Simple Tennis Serve Power Trick – Serve Tennis Lesson

Simple Tennis Serve Power Trick – Serve Tennis Lesson

Creating effortless power on the serve in tennis requires you to use the right technique and power sources.

However, many players have very good technique on their tennis serve, yet they struggle to generate power.

Why?

The main judgement point for most servers is miles per hour or kilometres per hour.
The top servers in the world routinely serve over 130 MPH.

Some can hit serves over 140 MPH and even 150+
Sam Groth holds the record for the world’s fastest serve in history, he hit a 163MPH serve at an ATP challenger event in Busan, South Korea in May 2012.

If you’re someone who is just focused on how much power you can generate, you could be losing out big time in serve power and disguise.

What many of the top servers have in common is not just the power generated, but the speed of their service motion.

To measure the speed of your service action, time your serve from the start of the swing until the point of contact.

This will give you a good measuring stick when comparing to the pros.
Over time, aim to reduce the time it takes you to get from the start of the action to the contact point.
A faster service motion will not only give you more power but more disguise.

For the majority of clubs players, it takes between 1.5-2.0 seconds to make contact on their serve.
However, many of the biggest servers complete this motion in under one second.

The Quickest Motions in Tennis

Below, you’ll find the times of some of the top servers to compare your action against:
– Nick Kyrgios: 0.9 seconds
– Roscoe Tanner: 0.8 seconds
– Goran Ivanisevic: 0.9 seconds
– Sam Groth: 0.9 seconds
– Andy Roddick: 0.9 seconds

As you can see, all of the above players use a motion that takes under a second to make contact with the ball on their tennis serve.

Higher Ball Toss vs Lower Ball Toss

This faster motion won’t work for everyone. There are some massive advantages but also a few negatives.
When it comes to timing, it’s much easier to get through your service motion if you toss the ball higher.
A lower toss takes time away from you, so you’ll need to make some adjustments in order to pull it off.

A Higher Toss

Using a higher ball toss on the tennis serve gives you more time. It also allows you to see the ball for longer in the air and can give you that sense of a calmer motion, since you don’t need to hurry through the action.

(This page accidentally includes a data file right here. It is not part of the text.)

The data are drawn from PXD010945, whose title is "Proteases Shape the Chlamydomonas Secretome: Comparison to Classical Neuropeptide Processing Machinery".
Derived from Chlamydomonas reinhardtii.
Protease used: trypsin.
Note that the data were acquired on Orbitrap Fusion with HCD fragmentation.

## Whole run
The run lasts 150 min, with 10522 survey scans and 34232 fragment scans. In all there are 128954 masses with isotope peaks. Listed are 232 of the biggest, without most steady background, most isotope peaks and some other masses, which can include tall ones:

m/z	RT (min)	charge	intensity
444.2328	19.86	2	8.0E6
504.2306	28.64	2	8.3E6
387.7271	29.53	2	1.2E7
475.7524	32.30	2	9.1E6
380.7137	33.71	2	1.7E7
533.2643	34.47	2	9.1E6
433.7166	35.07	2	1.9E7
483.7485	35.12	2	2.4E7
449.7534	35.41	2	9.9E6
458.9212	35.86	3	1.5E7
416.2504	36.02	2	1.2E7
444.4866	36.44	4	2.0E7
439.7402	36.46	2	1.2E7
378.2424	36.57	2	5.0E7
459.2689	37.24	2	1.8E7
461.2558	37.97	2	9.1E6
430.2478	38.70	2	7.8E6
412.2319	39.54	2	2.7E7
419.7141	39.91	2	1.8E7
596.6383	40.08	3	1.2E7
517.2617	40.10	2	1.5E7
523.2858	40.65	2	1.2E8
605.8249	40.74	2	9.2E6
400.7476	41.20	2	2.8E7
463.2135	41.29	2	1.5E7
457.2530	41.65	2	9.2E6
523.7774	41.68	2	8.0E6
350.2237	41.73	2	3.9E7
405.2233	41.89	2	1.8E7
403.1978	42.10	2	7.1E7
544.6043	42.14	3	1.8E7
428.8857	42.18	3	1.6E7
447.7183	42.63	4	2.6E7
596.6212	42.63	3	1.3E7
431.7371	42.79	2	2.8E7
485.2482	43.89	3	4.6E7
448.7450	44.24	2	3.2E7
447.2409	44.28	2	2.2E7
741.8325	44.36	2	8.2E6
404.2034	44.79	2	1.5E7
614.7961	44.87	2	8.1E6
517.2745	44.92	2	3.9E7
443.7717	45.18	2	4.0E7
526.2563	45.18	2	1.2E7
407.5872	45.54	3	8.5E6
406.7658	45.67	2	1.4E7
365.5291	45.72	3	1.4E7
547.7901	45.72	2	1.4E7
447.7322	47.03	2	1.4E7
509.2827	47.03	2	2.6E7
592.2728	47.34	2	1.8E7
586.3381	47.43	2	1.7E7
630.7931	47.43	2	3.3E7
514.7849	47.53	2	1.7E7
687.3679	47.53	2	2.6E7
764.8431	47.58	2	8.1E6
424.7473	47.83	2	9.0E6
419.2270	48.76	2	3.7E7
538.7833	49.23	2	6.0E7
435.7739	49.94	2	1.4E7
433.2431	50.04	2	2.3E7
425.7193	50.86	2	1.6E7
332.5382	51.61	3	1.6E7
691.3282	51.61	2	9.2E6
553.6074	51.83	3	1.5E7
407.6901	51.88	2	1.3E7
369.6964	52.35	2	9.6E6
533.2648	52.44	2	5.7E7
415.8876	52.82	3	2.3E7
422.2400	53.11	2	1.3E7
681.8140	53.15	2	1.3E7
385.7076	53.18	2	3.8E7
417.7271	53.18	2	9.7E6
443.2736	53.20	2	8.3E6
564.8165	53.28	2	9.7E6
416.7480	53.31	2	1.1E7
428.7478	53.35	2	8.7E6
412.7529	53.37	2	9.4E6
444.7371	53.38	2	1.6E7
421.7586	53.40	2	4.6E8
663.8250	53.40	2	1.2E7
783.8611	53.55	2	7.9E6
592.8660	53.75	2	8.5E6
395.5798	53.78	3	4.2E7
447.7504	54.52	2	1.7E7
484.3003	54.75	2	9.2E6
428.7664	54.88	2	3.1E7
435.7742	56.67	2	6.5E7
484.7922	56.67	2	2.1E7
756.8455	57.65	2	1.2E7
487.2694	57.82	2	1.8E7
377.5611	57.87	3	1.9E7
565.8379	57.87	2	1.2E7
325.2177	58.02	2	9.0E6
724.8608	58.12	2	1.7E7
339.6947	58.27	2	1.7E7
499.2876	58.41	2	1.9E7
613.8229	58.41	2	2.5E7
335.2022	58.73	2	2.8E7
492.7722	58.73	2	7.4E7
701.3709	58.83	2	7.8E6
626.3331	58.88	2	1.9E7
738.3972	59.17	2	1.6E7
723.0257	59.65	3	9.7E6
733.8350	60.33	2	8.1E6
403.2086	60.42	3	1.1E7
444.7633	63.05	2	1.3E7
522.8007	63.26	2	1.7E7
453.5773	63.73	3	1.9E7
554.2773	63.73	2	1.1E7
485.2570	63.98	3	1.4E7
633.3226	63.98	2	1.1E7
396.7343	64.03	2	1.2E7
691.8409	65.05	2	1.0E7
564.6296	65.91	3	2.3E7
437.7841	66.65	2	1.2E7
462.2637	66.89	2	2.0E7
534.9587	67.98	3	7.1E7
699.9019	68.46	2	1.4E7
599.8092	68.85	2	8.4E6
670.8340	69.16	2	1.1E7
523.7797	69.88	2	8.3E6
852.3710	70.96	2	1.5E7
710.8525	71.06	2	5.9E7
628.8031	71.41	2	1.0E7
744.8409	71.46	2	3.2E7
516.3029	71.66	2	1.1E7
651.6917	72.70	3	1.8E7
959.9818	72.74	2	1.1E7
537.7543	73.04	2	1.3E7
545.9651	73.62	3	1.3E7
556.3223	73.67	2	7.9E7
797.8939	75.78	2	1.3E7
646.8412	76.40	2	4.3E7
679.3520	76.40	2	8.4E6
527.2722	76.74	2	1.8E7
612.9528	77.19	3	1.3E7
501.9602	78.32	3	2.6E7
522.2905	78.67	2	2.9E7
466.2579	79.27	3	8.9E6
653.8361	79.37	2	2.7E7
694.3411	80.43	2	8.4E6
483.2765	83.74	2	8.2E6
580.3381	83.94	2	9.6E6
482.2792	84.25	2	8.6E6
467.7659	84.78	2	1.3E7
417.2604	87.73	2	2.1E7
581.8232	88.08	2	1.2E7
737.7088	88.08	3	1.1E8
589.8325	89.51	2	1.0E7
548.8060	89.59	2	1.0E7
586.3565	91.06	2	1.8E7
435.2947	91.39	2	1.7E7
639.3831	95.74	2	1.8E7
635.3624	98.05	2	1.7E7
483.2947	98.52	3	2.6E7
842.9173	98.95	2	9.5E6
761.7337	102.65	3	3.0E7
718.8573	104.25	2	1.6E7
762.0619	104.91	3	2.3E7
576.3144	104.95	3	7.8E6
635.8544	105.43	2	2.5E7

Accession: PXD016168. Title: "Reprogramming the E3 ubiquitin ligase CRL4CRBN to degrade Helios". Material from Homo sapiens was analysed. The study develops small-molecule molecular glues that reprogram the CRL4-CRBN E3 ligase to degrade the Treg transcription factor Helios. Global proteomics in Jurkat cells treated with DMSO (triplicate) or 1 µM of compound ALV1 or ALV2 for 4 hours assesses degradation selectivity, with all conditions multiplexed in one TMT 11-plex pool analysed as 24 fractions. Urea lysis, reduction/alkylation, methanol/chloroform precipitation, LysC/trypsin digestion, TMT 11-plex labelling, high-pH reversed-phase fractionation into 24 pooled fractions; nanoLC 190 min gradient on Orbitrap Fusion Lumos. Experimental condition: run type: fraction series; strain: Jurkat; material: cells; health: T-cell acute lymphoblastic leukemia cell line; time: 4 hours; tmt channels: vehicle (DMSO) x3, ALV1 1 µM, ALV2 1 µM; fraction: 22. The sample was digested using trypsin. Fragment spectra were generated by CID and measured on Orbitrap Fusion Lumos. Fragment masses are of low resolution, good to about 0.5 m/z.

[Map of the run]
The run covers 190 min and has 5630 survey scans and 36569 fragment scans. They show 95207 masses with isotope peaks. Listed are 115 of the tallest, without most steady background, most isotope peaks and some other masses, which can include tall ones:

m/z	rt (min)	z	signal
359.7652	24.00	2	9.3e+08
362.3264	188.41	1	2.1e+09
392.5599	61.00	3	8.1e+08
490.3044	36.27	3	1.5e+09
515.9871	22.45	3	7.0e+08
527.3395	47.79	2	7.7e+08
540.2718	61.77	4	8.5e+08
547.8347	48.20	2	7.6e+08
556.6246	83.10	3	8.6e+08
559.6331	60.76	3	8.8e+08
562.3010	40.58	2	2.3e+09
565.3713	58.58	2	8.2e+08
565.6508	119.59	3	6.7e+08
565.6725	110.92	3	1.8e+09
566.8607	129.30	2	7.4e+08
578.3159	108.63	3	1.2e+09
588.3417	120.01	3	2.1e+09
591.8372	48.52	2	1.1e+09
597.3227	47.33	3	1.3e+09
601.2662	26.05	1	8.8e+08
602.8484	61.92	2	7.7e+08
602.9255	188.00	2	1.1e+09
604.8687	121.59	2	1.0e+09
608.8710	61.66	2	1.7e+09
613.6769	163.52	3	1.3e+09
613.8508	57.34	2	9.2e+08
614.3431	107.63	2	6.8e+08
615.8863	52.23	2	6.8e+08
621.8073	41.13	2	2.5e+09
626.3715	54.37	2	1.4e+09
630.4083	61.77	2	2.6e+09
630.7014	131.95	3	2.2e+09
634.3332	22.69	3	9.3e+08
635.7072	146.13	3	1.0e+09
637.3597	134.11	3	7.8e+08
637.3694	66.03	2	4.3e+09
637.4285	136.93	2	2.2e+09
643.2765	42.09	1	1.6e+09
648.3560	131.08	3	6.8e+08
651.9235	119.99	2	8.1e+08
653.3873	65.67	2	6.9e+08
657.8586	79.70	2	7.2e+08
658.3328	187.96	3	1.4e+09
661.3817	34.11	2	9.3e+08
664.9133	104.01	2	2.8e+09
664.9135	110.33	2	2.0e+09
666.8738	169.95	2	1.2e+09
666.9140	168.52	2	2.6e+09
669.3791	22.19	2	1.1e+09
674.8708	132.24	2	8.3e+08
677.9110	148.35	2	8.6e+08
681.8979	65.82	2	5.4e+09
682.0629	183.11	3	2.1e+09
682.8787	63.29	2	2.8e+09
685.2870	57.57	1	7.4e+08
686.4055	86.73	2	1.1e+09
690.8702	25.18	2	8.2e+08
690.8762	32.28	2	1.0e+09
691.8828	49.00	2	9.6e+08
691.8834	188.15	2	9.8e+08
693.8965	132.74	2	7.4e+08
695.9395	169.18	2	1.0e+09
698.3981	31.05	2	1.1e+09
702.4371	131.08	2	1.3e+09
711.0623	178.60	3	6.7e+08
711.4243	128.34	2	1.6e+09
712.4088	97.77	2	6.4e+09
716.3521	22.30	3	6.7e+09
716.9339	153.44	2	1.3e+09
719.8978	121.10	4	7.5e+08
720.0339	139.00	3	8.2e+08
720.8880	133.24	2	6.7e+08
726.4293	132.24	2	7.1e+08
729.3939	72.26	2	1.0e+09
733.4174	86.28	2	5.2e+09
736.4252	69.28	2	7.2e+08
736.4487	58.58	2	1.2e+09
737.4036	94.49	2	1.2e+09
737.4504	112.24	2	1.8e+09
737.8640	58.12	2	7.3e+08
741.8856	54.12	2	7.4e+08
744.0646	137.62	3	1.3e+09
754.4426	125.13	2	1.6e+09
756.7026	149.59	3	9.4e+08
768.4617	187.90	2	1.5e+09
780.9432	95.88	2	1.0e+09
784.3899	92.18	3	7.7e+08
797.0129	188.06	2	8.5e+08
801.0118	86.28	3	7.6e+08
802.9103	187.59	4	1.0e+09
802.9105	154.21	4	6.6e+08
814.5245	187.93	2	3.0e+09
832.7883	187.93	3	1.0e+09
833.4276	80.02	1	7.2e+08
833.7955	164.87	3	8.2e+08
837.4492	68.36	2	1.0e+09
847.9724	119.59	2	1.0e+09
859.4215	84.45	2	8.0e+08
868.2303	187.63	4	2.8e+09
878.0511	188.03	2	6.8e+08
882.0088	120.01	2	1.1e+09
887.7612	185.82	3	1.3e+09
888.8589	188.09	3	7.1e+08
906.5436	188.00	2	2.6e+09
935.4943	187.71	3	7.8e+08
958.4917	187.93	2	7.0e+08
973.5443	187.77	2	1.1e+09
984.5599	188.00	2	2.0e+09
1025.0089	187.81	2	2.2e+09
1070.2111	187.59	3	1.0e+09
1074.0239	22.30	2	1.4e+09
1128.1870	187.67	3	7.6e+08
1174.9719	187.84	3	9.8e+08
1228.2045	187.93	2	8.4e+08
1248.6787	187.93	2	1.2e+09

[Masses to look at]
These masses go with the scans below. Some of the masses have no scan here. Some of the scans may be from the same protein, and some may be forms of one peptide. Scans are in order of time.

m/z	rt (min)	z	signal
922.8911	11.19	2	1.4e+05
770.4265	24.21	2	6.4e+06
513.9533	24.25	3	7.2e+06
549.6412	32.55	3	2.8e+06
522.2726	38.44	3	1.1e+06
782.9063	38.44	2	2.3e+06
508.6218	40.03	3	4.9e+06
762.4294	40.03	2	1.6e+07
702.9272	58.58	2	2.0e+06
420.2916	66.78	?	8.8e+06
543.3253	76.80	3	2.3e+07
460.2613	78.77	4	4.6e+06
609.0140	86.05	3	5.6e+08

However, a higher toss can lead to loss of power, consistency and makes it much easier for your opponent to read your serve.

Not only that, but the higher you toss the ball, the faster the ball will be dropping when you try to make contact.
This makes it much harder to time on the sweet spot. You’ll also struggle in windy conditions.

A Lower Toss

Using a lower toss on the tennis serve will give you a few massive advantages.

Serving in the wind will become much, much easier.

You’ll give your opponent much less time to read your serve, increasing your serve disguise.
It will also help you to have cleaner contacts since you’ll be making contact much closer to the apex of the toss.

When you first try to use a lower toss, you may struggle with timing and feel rushed. This is normal and with practice, you’ll be able to adapt your service action to a lower toss.

Effect on Power

Most players who use a higher ball toss on the serve will have breaks in the motion.
This can occur in the trophy position or even in the racket drop position.

These breaks in the action will lead to a loss of power and momentum.
It’s almost as if you have two or three segments, instead of one continuous action.

When you use the lower ball toss and time it close to the apex, you’ll be forced to use a continuous motion and this will help you build momentum from the start of the swing, right up until the point of contact.

You’ll also be using the muscles in a much more explosive way.

When you pause in the knee bend, for instance, you’re losing explosive power from the major leg muscles.
The longer the pause, the more power is lost.

When you use a quick action, especially the down-up motion with the legs, you’ll create much more explosive power and you’ll be able to reach up higher.

Video Timeline:
00:00​ – What You’ll Learn In This Serve Lesson
00:22​ – Speed of Serve vs Speed of Motion
1:40​ – How To Time Your Service Motion
4:24​ – Can You Get Under One Second?
5:56​ – Continuous vs Breaks In Motion
8:30​ – How To Get More Disguise on Your Tennis Serve
9:30​ – How To Adapt To A Faster Service Motion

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